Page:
Proud Rodney, Frank Francis and Diligent Darrell
If no clear winner emerged from the primordial swamp of Thursday night’s party leaders’ debate, the luminescent loser, at least from my somewhat jaundiced point of view, was our vacuous wind-up doll of a premier.
Rodney I-am-proud MacDonald seemed so mired in I-am-very-proud message-track mode that he couldn’t be prouder to be so proud of being proud of… What was the question again?
Because he was extremely proud of that question too.
And positive? Did he mention how positively positive he was feeling about being proud of being positive because of his party’s proudly positive four-year program for the future.
See, I’m smiling too. I can smile and be proud at the same time. And positive.
If the other parties wanted to talk about the past, well, Rodney wasn’t even going to say Ernie Fage’s name. Who? La-de-da-de-da, I can’t he-e-e-ea-a-a-r you…
No, Proud Rodney was going to stay positive. Not that Ernie Fage wasn’t a positively fine fellow, of course. He could even be back in a Proud Rodney cabinet after the election, Rodney sort-of-said later. But Ernie’s name wasn’t programmed into Rodney’s memory bank of proud, positive phrases, so, during the debate itself, he could only answer a question about why Ernie really quit his job as development minister after cabinet approved some questionable loans to government buddies by saying he was… proud as punch about his government’s positive record of economic development. Proud and positive. Proudly positive. Positively proud.
Is this debate over yet? Can I stop smiling now?
Liberal leader Francis MacKenzie, despite sometimes coming across as a sweaty-palmed used car salesman desperately eager to close a bad deal before its time, was at least in command of his material. He could not only articulate what was actually in his party’s platform but he was also able to distinguish it from his too often too similar rivals. MacKenzie knew why he was against eliminating the HST on home heating oil, and why he thought that tax breaks to keep graduates in the province made more sense than lowering tuition, and why the debt mattered. You didn’t even have to agree with his arguments to acknowledge he made them well.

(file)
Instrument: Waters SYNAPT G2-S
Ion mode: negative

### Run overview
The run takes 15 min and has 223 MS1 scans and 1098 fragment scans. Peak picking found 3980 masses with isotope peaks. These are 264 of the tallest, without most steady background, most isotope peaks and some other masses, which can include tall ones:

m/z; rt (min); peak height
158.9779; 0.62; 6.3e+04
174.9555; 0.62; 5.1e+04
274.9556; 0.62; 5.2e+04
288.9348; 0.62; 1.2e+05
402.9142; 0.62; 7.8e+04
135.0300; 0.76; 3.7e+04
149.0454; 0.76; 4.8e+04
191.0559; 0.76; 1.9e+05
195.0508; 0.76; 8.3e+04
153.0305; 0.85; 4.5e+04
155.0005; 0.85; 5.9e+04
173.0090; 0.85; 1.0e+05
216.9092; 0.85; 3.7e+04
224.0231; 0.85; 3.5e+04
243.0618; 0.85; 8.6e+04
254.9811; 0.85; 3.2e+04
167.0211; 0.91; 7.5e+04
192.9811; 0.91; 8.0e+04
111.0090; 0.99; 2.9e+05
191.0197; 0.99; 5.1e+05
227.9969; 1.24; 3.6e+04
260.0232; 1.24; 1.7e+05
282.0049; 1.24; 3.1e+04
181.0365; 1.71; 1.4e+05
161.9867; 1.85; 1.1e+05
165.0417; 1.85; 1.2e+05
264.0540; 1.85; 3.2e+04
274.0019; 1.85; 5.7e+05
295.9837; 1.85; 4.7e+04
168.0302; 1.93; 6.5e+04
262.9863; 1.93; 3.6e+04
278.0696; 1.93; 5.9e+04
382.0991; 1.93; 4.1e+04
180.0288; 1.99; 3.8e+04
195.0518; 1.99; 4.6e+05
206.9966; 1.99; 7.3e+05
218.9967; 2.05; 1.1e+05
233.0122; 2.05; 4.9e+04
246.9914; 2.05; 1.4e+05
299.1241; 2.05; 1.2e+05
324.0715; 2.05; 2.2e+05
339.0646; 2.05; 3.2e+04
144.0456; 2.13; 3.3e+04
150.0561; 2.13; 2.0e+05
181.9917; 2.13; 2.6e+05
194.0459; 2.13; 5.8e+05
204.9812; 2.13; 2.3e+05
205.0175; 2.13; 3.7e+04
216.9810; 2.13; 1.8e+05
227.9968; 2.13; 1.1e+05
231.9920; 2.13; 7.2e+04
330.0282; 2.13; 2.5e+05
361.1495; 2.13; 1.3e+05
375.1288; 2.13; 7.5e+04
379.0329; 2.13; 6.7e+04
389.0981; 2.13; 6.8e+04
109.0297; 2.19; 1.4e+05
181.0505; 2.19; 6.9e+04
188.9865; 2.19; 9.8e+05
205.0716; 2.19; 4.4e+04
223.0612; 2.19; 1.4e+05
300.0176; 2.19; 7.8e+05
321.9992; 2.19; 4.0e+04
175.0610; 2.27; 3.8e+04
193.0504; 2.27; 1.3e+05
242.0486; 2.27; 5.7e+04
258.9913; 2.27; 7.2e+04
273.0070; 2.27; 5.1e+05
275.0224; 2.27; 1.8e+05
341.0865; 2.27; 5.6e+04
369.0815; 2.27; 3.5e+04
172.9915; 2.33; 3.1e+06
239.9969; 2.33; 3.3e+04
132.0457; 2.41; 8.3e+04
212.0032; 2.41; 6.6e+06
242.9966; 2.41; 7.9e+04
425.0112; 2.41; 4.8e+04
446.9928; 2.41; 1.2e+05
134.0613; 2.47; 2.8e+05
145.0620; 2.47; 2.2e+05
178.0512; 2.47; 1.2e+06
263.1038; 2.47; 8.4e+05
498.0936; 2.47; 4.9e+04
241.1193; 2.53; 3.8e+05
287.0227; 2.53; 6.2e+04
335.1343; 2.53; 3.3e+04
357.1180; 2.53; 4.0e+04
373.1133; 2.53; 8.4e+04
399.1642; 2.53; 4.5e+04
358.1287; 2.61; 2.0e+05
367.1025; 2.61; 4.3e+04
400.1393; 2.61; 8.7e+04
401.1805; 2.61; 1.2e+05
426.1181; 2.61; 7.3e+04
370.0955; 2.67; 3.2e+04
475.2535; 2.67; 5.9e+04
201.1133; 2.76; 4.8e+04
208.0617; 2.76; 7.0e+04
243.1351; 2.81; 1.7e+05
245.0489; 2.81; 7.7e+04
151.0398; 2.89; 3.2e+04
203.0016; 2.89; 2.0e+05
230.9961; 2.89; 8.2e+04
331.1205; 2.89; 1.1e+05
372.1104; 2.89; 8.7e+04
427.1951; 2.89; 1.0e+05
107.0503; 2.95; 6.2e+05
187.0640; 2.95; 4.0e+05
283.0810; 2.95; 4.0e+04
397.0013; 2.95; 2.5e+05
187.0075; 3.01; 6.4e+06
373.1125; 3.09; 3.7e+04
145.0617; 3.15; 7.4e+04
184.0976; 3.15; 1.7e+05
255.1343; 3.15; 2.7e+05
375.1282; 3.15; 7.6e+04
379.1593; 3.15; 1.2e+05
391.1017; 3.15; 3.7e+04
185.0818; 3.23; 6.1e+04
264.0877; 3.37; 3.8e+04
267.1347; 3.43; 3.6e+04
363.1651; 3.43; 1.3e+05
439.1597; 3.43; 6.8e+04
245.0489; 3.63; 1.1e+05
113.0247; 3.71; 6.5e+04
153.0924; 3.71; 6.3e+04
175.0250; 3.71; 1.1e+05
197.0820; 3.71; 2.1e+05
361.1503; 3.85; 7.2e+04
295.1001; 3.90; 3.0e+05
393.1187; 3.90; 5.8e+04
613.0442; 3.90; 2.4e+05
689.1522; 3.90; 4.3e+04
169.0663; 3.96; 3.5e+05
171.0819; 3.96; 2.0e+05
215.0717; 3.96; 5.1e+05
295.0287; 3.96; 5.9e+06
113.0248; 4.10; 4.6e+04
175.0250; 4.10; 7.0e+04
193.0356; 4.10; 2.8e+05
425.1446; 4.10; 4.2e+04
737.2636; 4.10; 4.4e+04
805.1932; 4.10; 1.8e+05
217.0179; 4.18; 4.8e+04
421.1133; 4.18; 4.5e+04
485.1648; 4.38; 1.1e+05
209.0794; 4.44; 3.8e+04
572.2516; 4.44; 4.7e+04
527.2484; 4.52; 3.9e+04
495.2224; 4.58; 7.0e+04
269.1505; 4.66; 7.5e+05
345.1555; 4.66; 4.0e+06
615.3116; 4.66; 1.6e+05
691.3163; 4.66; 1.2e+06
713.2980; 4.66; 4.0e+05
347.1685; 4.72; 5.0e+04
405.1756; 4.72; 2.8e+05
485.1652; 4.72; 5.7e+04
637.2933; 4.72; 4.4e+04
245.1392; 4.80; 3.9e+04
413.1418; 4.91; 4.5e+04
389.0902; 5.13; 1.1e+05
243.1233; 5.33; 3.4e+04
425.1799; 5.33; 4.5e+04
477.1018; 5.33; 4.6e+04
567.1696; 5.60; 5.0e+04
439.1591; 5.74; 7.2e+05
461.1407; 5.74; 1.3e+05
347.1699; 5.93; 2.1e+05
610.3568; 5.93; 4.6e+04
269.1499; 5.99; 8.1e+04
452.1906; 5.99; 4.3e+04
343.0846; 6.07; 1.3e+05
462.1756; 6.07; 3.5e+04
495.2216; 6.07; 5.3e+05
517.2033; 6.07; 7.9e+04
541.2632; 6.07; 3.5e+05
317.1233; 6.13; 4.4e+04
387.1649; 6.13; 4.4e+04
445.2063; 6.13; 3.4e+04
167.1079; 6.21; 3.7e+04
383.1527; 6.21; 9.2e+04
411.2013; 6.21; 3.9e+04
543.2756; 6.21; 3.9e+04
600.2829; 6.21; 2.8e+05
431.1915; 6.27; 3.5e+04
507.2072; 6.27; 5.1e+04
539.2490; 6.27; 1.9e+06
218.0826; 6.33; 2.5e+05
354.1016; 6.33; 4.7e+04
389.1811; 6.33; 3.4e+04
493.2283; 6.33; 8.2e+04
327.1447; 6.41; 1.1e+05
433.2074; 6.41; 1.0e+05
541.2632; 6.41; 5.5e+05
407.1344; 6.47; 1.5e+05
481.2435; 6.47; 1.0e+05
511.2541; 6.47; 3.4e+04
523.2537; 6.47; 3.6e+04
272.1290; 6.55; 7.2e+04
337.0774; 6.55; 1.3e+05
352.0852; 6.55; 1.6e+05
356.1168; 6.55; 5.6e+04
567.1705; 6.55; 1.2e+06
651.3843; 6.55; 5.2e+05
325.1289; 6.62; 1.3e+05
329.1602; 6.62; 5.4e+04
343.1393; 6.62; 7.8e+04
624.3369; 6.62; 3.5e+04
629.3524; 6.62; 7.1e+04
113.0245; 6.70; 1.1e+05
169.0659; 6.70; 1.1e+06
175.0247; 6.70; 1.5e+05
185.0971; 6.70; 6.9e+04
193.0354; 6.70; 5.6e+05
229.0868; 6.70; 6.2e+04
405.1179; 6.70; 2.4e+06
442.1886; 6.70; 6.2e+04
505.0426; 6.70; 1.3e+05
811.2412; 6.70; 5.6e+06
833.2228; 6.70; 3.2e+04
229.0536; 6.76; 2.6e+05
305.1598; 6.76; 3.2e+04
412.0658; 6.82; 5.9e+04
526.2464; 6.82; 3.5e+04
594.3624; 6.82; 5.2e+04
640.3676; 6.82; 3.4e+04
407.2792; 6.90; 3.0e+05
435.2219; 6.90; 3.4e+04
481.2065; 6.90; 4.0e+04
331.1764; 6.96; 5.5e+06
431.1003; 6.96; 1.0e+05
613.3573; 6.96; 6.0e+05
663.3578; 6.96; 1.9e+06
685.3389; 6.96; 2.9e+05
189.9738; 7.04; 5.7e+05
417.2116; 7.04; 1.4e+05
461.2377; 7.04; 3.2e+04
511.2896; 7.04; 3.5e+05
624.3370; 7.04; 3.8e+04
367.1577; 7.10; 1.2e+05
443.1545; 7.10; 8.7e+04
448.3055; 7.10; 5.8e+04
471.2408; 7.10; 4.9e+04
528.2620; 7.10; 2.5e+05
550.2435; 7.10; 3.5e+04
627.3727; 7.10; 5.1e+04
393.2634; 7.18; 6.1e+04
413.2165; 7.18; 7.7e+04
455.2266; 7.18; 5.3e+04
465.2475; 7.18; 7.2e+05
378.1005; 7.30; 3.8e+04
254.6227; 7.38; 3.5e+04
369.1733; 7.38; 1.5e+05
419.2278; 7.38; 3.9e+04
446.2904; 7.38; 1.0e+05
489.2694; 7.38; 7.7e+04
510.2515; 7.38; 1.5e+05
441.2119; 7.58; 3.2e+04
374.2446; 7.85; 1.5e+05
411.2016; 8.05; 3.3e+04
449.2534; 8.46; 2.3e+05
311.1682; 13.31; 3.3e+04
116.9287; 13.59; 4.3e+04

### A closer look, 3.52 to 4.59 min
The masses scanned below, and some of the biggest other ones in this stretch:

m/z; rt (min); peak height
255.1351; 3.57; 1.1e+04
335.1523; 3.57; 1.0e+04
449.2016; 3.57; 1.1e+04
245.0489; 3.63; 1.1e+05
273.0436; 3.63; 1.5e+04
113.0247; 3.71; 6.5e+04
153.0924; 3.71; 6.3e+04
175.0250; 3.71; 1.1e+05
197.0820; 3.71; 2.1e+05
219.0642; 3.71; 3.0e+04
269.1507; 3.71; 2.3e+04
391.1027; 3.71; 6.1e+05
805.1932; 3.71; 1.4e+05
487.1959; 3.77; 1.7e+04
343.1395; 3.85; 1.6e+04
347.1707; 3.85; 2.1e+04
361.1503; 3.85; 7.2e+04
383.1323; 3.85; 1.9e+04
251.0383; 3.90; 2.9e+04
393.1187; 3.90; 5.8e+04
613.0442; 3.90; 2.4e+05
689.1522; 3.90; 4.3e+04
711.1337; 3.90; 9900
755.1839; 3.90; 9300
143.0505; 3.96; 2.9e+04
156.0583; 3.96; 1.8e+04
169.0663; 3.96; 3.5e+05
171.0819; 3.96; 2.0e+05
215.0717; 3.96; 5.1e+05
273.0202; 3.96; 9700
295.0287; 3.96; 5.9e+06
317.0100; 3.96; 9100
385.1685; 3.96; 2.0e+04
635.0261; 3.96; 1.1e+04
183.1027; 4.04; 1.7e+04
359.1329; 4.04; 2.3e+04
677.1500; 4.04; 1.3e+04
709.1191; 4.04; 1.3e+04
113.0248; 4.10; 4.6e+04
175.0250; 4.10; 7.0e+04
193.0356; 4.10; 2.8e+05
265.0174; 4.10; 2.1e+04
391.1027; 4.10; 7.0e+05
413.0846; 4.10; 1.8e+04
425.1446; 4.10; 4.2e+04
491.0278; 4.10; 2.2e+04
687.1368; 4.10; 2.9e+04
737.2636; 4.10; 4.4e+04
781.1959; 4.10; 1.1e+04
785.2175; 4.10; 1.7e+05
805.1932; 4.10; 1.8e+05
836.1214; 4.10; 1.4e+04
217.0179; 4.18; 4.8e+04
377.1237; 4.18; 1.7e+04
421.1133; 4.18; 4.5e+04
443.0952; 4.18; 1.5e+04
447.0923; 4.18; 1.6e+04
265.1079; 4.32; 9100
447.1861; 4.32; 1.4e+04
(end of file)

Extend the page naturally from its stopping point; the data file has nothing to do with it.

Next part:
Coming into the debate, Frank Francis had been written off by much of the media and many in his own party as a gaffe-prone blowhard who would be long gone before the next provincial election. Measured against those subterranean expectations — which is to say to damn him with faint praise — MacKenzie did well enough. He did not lose himself any votes he didn’t have, and he may have even picked up a few floaters.
Diligent Darrell Dexter was expected to perform better than the others — he, after all, was the only leader who’d taken part in the last such debate — and he did, up to a not very sharp point.
Like MacDonald, he suffered from the transparently manipulative mania for staying on message — a better deal for today’s families, five goals for Nova Scotia families, a plan you can count on and blah blah blah — regardless of the question he was actually asked. In the process, however, he managed to do a better job than either of the others of articulating a coherent vision for his party.
But he wasn’t very good in the clinches. He seemed to get caught out, for example, when Rodney MacDonald countered his criticism of the Tories’ health care failures with the you-knew-it-was-coming-Darrell-so-why-didn’t-you-have-a-better-answer fact that Dexter’s party had voted for the government’s health care budgets for the last two years running. And he didn’t effectively respond to MacKenzie’s dismissal of the NDP’s plan to increase the number of nursing home beds either.
His own questioning wasn’t much sharper. Although he can’t be blamed for the fact that Francis MacKenzie twice bulled into the china shop of a Dexter question about why Ernie Fage really quit his cabinet position — effectively letting MacDonald off the hook — the question itself seemed more like an opposition leader’s Question-Period question than a premier-in-waiting’s attempt to force the premier-in-power to explain why the government had set up such a friends-and-family slush fund in the first place.
And so it went.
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Copyright 2006 Stephen Kimber, Website